Wed, Mar 17, 2010 : 11:43 p.m.

@nonyo: "It is also legal to cross the double yellow line to pas a tractor, bicycle, etc., as long as you do it safely." No it is NOT legal. It is never legal to cross a double yellow line. There are no exceptions in the Michigan vehicle code. Most LEOs will use discretion, but they can cite you for any infraction. Those lines indicate a section of road where visibility is limited and passing is dangerous, which is not the option you should recommend. "You are confusing limited access highways with surface roads. There is no minimum speed limit." I'm not confusing them, rather I'm recommending we restrict primary, high-speed (40+) roads the same way we do highways. It's dangerous for both drivers and cyclists, and I don't believe they should share those roads.


Wed, Mar 17, 2010 : 8:47 p.m.

aachnsed, You are confusing limited access highways with surface roads. There is no minimum speed limit. It is also legal yo cross the double yellow line to pas a tractor, bicycle, etc., as long as you do it safely. Let's say I'm a cyclist who is commuting from Ann Arboror Ypsilanti to, say Milan. How would you propose I get there if I don't take a road like Platt, Carpenter, or Saline Ann Arbor/Milan? I honestly don't understand why a motorized vehicle drive can't just let up on the gas for a few seconds, and give a cyclist a safe passing distance. Some of the comments on this subject are troublesome, to say the least. Should cyclists obey all traffic laws? Of course, but so should motor vehicles. I doubt there is anyone here who can honestly say that they come to a complete stop at every stop sign. That they always stop behind the white line, that they never exceed 25 mph in a residential zone, that they always signal before turning or changing lanes. Realistic laws for cyclists would help. Many (most?) of the 'smart" lights in Ann Arbor will not detect a bicycle, or even four, so they stay red until a car comes along. Some states have adopted Stop as Yield, Red as Stop laws for cyclists. This means that a cyclist treats a stop sign as a yield, and a red light as a stop stop sign. Cyclists are generally traveling slower than a car, and have better visibility, sound awareness. The bike lanes in Ann Arbor are more like debris fields. They are filled with glass and potholes. Believe me, a cyclist doesn't want to weave around, they just want to ride unimpeded. If they are weaving, chance are the road is not passable, and they are allowed to use as much as the road to safely ride as needed. Bicycles aren't going away. Every complaint I've heard regarding cyclists could be repeated substituting 'drivers' for 'cyclists'. Share The Road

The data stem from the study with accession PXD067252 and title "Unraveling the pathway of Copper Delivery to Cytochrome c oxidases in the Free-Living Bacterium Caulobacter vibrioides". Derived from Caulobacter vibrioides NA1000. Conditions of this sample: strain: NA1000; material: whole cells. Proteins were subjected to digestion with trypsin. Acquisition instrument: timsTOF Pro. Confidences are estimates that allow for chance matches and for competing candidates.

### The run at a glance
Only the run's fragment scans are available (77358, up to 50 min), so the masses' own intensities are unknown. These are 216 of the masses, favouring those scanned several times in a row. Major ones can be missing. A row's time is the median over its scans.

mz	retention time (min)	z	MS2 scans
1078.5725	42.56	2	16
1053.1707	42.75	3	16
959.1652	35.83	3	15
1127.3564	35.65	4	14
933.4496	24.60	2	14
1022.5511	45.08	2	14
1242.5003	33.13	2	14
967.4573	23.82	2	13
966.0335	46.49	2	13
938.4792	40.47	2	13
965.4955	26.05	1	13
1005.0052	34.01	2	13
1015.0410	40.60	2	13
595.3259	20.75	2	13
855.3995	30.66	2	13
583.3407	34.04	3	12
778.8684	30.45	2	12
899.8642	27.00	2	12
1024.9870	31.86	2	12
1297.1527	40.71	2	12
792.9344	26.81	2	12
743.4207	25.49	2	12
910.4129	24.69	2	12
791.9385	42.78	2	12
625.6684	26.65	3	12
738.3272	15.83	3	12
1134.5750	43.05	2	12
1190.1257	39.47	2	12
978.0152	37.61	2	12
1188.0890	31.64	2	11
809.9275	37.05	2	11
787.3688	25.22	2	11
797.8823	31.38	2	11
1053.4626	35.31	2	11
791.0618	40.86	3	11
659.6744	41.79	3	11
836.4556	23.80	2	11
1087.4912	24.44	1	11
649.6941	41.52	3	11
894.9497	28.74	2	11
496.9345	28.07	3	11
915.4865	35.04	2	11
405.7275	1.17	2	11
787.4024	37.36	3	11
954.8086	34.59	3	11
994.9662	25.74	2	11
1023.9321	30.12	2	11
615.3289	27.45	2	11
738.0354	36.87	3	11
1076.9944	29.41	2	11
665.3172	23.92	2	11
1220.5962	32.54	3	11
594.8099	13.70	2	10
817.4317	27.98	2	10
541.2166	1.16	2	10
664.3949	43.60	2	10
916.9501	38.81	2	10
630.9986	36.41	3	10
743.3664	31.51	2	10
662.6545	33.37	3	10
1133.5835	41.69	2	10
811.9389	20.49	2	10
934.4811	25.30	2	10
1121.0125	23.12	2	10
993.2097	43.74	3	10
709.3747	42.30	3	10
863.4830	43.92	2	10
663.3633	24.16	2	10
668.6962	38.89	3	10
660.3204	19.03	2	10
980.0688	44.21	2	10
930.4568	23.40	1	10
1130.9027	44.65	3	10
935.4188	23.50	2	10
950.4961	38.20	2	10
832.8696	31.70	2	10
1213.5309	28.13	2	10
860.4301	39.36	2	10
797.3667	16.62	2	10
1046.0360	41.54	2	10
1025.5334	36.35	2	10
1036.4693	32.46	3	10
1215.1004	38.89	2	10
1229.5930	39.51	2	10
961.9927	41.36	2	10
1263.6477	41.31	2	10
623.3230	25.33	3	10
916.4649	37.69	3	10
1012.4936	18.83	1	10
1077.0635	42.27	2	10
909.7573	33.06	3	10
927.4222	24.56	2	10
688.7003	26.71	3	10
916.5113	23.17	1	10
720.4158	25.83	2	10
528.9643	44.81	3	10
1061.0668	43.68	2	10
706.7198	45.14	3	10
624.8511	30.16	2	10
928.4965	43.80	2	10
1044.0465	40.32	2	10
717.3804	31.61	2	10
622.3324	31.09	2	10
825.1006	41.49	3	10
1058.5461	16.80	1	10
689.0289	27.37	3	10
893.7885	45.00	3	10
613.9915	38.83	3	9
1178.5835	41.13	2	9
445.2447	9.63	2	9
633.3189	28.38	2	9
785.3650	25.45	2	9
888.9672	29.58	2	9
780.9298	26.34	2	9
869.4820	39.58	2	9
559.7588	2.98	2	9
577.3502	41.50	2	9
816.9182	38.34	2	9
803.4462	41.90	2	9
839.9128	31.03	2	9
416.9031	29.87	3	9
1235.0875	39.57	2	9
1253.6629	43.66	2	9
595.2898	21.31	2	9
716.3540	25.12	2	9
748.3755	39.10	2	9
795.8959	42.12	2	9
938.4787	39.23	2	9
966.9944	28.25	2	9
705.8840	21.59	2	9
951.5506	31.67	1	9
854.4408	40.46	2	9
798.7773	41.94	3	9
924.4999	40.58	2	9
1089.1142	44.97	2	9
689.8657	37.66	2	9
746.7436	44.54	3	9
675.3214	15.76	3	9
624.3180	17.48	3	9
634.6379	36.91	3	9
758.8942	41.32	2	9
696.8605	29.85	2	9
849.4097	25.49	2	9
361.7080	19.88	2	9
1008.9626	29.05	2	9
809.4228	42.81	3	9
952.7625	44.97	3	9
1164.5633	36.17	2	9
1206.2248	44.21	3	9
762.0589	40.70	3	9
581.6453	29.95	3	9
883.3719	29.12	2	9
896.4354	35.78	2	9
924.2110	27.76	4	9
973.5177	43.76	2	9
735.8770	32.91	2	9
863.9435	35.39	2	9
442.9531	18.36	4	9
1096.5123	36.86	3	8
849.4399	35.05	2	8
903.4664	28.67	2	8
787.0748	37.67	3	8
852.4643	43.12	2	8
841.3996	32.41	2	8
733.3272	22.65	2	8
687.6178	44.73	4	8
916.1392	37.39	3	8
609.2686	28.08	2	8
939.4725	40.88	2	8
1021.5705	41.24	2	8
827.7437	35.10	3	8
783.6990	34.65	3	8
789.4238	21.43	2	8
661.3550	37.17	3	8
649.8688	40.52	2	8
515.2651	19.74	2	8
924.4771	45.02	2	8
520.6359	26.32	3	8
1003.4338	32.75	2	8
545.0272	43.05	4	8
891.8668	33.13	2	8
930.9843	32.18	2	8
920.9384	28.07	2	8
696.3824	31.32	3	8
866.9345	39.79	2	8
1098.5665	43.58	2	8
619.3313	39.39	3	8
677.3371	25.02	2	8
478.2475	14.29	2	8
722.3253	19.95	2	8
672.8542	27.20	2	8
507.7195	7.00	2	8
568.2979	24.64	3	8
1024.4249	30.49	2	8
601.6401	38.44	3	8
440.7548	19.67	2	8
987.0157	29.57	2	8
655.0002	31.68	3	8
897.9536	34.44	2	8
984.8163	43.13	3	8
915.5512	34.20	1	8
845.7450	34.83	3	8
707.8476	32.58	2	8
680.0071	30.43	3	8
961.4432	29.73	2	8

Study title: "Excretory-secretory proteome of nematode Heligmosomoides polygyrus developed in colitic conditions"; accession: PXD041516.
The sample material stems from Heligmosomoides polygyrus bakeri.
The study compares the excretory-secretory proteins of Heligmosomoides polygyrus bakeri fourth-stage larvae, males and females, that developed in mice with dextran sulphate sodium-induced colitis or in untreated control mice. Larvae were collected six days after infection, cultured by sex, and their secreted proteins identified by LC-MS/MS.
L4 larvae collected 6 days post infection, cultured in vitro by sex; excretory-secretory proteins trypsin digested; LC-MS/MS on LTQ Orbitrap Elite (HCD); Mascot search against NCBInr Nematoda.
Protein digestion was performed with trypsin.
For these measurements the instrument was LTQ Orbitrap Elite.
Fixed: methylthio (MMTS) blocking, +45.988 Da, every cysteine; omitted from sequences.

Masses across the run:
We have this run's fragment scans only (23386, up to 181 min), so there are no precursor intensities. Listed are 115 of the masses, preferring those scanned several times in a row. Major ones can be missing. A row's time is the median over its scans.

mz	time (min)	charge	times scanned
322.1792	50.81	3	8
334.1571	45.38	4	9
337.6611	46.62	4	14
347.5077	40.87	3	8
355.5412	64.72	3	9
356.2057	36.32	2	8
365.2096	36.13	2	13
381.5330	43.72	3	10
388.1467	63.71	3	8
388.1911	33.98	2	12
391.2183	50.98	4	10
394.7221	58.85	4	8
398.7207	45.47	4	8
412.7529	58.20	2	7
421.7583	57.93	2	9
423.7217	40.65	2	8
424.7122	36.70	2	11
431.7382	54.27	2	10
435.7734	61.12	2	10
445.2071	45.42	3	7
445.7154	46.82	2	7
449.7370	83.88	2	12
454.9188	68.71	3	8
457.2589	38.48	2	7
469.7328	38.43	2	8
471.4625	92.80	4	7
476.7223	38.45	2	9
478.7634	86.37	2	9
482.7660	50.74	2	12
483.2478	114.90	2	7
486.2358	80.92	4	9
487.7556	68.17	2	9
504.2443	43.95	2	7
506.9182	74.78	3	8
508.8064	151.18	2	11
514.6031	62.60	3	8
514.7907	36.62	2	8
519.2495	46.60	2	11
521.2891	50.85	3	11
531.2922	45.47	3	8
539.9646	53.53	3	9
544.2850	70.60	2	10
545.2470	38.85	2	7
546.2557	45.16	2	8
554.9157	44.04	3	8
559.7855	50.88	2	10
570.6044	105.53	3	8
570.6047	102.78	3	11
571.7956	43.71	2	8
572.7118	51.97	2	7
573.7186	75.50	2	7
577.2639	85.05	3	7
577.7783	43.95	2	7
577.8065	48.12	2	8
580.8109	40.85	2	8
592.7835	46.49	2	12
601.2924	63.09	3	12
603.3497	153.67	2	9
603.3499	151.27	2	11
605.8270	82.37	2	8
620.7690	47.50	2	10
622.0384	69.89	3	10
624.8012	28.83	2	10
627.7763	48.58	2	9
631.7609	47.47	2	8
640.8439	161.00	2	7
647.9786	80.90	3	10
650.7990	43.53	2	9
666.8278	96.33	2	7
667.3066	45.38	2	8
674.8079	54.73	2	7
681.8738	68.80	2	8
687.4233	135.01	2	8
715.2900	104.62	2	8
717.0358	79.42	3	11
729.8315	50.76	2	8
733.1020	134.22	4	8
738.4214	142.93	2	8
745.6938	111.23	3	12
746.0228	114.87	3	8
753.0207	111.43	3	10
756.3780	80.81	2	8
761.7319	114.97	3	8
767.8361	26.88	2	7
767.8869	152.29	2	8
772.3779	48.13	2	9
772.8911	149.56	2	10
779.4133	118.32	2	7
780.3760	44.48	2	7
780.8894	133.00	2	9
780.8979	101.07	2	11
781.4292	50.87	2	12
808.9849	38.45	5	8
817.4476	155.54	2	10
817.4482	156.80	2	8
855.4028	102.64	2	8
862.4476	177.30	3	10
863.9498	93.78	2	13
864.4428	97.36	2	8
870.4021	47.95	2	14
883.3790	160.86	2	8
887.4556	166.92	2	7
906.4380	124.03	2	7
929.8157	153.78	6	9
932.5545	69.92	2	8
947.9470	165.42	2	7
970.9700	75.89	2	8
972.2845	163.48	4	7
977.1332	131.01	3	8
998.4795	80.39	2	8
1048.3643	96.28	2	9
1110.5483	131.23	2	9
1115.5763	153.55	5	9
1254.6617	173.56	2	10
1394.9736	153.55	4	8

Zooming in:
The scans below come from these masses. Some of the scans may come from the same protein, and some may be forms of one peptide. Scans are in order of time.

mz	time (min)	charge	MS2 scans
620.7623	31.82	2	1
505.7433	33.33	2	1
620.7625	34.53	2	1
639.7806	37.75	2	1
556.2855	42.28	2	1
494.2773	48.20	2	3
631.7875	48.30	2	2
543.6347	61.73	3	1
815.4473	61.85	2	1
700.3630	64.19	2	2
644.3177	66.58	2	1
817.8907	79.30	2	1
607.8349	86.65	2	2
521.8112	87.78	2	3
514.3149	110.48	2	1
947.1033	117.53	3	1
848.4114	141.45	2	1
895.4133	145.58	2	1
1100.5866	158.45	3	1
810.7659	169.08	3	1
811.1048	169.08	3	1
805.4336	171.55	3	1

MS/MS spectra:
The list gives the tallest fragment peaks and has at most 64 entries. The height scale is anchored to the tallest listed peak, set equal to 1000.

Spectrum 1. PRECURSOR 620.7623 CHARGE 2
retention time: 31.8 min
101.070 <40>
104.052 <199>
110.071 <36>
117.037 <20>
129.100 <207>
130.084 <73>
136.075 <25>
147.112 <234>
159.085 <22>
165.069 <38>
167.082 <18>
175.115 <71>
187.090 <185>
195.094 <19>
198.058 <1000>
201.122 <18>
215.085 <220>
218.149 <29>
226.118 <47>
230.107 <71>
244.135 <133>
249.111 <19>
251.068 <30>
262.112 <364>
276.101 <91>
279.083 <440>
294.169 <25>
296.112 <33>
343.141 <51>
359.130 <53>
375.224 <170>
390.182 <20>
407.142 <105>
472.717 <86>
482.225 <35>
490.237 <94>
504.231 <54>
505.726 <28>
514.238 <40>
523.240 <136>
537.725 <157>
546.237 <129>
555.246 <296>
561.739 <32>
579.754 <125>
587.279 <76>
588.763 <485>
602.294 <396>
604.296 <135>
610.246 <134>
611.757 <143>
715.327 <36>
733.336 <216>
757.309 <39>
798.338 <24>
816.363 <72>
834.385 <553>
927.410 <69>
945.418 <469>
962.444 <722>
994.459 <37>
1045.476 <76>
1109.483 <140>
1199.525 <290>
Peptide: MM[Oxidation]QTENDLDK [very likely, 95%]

Wed, Mar 17, 2010 : 4:20 p.m.